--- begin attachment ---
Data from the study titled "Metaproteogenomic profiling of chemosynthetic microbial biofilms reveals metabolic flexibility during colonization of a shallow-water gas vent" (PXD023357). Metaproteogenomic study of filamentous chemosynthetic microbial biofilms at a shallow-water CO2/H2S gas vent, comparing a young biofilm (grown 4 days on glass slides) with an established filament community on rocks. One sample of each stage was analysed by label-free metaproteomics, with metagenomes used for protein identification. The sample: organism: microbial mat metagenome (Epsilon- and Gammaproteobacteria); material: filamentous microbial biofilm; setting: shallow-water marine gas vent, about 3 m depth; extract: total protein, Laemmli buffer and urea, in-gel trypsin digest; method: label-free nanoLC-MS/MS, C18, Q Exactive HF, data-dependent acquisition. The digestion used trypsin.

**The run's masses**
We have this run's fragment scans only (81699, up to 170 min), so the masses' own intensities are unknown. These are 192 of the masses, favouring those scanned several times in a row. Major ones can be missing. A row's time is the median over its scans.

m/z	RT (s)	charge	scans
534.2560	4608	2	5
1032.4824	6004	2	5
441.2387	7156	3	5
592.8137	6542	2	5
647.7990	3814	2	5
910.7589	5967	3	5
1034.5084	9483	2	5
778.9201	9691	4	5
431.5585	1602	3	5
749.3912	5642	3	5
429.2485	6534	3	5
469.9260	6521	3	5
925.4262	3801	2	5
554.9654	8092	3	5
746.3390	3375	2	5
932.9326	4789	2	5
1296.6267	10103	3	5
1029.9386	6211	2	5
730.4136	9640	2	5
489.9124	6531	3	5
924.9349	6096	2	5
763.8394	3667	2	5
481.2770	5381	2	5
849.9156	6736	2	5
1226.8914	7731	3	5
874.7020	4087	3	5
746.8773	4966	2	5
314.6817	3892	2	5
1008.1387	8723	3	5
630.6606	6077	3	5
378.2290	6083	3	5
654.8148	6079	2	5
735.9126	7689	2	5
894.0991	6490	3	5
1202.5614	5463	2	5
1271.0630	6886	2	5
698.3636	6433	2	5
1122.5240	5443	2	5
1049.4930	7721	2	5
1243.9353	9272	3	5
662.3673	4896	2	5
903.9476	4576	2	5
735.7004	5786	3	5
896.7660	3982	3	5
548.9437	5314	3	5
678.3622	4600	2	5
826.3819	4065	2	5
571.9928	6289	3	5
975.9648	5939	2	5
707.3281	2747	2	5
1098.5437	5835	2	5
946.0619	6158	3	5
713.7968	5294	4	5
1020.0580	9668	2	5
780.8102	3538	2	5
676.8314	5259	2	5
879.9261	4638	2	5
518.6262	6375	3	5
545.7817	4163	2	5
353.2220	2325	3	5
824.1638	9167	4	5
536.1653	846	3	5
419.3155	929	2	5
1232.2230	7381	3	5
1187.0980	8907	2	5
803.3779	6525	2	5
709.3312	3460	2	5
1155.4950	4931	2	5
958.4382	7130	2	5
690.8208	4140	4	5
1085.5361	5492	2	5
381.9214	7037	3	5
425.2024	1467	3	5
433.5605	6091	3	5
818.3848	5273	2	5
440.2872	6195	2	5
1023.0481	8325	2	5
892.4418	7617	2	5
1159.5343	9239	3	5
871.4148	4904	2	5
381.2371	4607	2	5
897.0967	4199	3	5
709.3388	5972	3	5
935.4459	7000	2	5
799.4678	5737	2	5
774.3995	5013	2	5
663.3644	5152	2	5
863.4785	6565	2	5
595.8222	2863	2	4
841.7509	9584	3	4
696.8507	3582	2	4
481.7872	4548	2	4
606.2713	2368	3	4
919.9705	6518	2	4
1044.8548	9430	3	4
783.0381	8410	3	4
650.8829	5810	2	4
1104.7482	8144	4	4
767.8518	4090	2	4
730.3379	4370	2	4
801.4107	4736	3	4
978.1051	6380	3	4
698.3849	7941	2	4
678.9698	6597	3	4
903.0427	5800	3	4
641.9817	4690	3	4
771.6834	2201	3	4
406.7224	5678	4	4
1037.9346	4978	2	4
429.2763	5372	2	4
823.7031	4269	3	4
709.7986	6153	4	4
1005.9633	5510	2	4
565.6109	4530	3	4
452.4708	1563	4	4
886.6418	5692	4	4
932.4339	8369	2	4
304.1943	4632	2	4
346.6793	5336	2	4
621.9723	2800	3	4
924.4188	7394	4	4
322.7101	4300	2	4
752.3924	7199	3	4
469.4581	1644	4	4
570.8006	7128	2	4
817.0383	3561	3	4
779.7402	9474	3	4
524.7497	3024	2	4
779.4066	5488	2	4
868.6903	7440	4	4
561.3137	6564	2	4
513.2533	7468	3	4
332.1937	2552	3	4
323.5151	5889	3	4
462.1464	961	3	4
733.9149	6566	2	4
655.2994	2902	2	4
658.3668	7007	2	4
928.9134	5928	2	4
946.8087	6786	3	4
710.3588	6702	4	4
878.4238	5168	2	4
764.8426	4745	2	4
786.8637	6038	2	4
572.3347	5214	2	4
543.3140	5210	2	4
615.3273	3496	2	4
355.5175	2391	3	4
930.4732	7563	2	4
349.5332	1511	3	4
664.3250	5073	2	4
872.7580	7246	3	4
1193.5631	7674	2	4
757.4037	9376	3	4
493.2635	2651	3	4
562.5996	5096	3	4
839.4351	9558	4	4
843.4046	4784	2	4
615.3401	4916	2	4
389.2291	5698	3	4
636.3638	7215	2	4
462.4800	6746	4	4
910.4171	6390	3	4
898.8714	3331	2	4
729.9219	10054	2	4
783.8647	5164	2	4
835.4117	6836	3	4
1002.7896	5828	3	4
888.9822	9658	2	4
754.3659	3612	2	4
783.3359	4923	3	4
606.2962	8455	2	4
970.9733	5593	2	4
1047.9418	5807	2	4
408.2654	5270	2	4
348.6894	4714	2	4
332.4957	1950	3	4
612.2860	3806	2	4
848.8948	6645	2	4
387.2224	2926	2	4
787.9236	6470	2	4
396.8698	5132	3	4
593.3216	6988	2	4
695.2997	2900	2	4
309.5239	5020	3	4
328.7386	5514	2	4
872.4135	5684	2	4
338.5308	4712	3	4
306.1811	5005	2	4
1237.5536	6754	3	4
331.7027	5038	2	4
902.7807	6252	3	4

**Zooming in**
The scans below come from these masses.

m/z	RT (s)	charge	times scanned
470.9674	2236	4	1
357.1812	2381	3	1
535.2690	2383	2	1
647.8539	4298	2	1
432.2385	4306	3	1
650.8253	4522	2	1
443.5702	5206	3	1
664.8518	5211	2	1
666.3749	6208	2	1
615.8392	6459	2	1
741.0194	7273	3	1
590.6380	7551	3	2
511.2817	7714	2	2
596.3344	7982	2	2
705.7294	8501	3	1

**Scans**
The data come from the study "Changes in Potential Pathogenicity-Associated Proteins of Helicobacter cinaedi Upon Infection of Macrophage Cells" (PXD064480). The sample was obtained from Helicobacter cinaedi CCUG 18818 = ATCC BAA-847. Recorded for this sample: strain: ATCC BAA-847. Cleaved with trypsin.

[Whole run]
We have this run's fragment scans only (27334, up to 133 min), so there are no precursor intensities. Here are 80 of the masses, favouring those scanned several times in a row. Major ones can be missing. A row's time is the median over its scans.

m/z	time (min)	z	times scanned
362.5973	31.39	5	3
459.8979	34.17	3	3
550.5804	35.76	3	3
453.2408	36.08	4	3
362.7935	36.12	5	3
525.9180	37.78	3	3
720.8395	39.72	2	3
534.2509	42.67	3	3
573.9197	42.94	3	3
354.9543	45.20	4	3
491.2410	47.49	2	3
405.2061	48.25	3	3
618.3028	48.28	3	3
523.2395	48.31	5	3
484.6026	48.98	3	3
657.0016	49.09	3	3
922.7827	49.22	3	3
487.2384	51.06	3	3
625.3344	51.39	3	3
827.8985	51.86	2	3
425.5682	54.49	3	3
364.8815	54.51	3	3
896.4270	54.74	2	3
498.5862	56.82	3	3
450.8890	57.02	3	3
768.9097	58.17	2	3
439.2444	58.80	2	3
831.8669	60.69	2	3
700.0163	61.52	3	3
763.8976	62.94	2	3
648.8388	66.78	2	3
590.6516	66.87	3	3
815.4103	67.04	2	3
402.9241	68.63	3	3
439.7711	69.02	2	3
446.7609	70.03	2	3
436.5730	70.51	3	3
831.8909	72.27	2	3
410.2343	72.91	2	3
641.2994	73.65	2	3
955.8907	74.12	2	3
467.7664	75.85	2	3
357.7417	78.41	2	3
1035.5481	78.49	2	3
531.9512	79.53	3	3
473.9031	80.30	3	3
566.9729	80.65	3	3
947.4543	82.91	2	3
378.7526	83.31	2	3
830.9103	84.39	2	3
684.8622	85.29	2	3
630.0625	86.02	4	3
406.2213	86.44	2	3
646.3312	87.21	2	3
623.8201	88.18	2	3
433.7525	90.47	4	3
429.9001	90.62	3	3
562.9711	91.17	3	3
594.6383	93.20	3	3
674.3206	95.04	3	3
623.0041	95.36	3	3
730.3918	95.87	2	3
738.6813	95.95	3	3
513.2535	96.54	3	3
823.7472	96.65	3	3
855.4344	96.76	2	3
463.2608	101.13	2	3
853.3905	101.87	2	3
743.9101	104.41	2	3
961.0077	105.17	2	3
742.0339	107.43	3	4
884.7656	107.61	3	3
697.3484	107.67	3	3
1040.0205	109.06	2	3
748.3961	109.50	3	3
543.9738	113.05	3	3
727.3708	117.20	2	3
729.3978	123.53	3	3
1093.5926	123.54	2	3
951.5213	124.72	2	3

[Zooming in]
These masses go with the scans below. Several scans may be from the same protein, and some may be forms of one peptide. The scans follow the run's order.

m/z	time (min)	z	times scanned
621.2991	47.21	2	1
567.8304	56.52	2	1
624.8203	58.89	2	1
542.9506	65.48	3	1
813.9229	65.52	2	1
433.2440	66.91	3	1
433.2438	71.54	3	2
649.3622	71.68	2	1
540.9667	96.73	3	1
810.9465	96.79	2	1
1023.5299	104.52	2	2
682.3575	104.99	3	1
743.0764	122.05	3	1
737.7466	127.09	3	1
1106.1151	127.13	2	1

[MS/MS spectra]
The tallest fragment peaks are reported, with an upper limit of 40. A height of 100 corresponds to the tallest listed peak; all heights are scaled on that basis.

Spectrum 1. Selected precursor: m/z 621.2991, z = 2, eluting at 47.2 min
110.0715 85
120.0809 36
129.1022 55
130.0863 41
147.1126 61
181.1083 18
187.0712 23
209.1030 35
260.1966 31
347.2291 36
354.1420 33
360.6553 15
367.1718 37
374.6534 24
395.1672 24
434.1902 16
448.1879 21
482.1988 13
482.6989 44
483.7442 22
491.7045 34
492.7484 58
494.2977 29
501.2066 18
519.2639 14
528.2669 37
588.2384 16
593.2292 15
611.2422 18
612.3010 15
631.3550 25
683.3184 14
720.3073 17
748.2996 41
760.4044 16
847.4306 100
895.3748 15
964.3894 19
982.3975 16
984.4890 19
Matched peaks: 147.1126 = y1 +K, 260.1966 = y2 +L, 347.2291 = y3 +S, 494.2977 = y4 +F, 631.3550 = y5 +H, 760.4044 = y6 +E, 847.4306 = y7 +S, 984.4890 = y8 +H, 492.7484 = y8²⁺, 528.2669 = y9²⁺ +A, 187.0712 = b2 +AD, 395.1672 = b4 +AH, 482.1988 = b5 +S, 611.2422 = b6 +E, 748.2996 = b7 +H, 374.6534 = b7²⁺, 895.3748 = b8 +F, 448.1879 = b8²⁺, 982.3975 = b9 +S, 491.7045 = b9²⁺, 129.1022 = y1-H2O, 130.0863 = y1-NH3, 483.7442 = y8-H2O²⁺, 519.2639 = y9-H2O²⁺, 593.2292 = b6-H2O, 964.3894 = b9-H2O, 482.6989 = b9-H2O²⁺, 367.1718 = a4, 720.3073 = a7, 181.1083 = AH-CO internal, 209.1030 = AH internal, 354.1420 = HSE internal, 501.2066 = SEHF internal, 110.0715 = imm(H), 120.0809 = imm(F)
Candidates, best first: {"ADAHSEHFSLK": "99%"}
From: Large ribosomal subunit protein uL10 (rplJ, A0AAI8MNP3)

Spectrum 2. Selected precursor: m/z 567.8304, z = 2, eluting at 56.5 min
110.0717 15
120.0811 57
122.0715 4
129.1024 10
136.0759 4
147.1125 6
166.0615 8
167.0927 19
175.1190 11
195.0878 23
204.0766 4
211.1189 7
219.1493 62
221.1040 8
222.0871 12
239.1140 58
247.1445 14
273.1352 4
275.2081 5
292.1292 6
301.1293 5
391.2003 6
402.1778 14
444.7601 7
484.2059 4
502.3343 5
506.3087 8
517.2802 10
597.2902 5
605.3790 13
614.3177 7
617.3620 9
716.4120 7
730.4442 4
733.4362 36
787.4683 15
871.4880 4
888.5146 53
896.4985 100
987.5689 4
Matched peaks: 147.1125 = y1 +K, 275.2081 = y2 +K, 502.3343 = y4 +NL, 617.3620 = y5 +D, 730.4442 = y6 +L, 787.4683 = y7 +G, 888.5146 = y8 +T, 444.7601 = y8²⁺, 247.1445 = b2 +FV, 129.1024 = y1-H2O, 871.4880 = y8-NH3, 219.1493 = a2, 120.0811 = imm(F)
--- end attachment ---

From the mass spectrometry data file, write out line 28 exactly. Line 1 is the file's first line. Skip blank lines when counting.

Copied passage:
849.9156	6736	2	5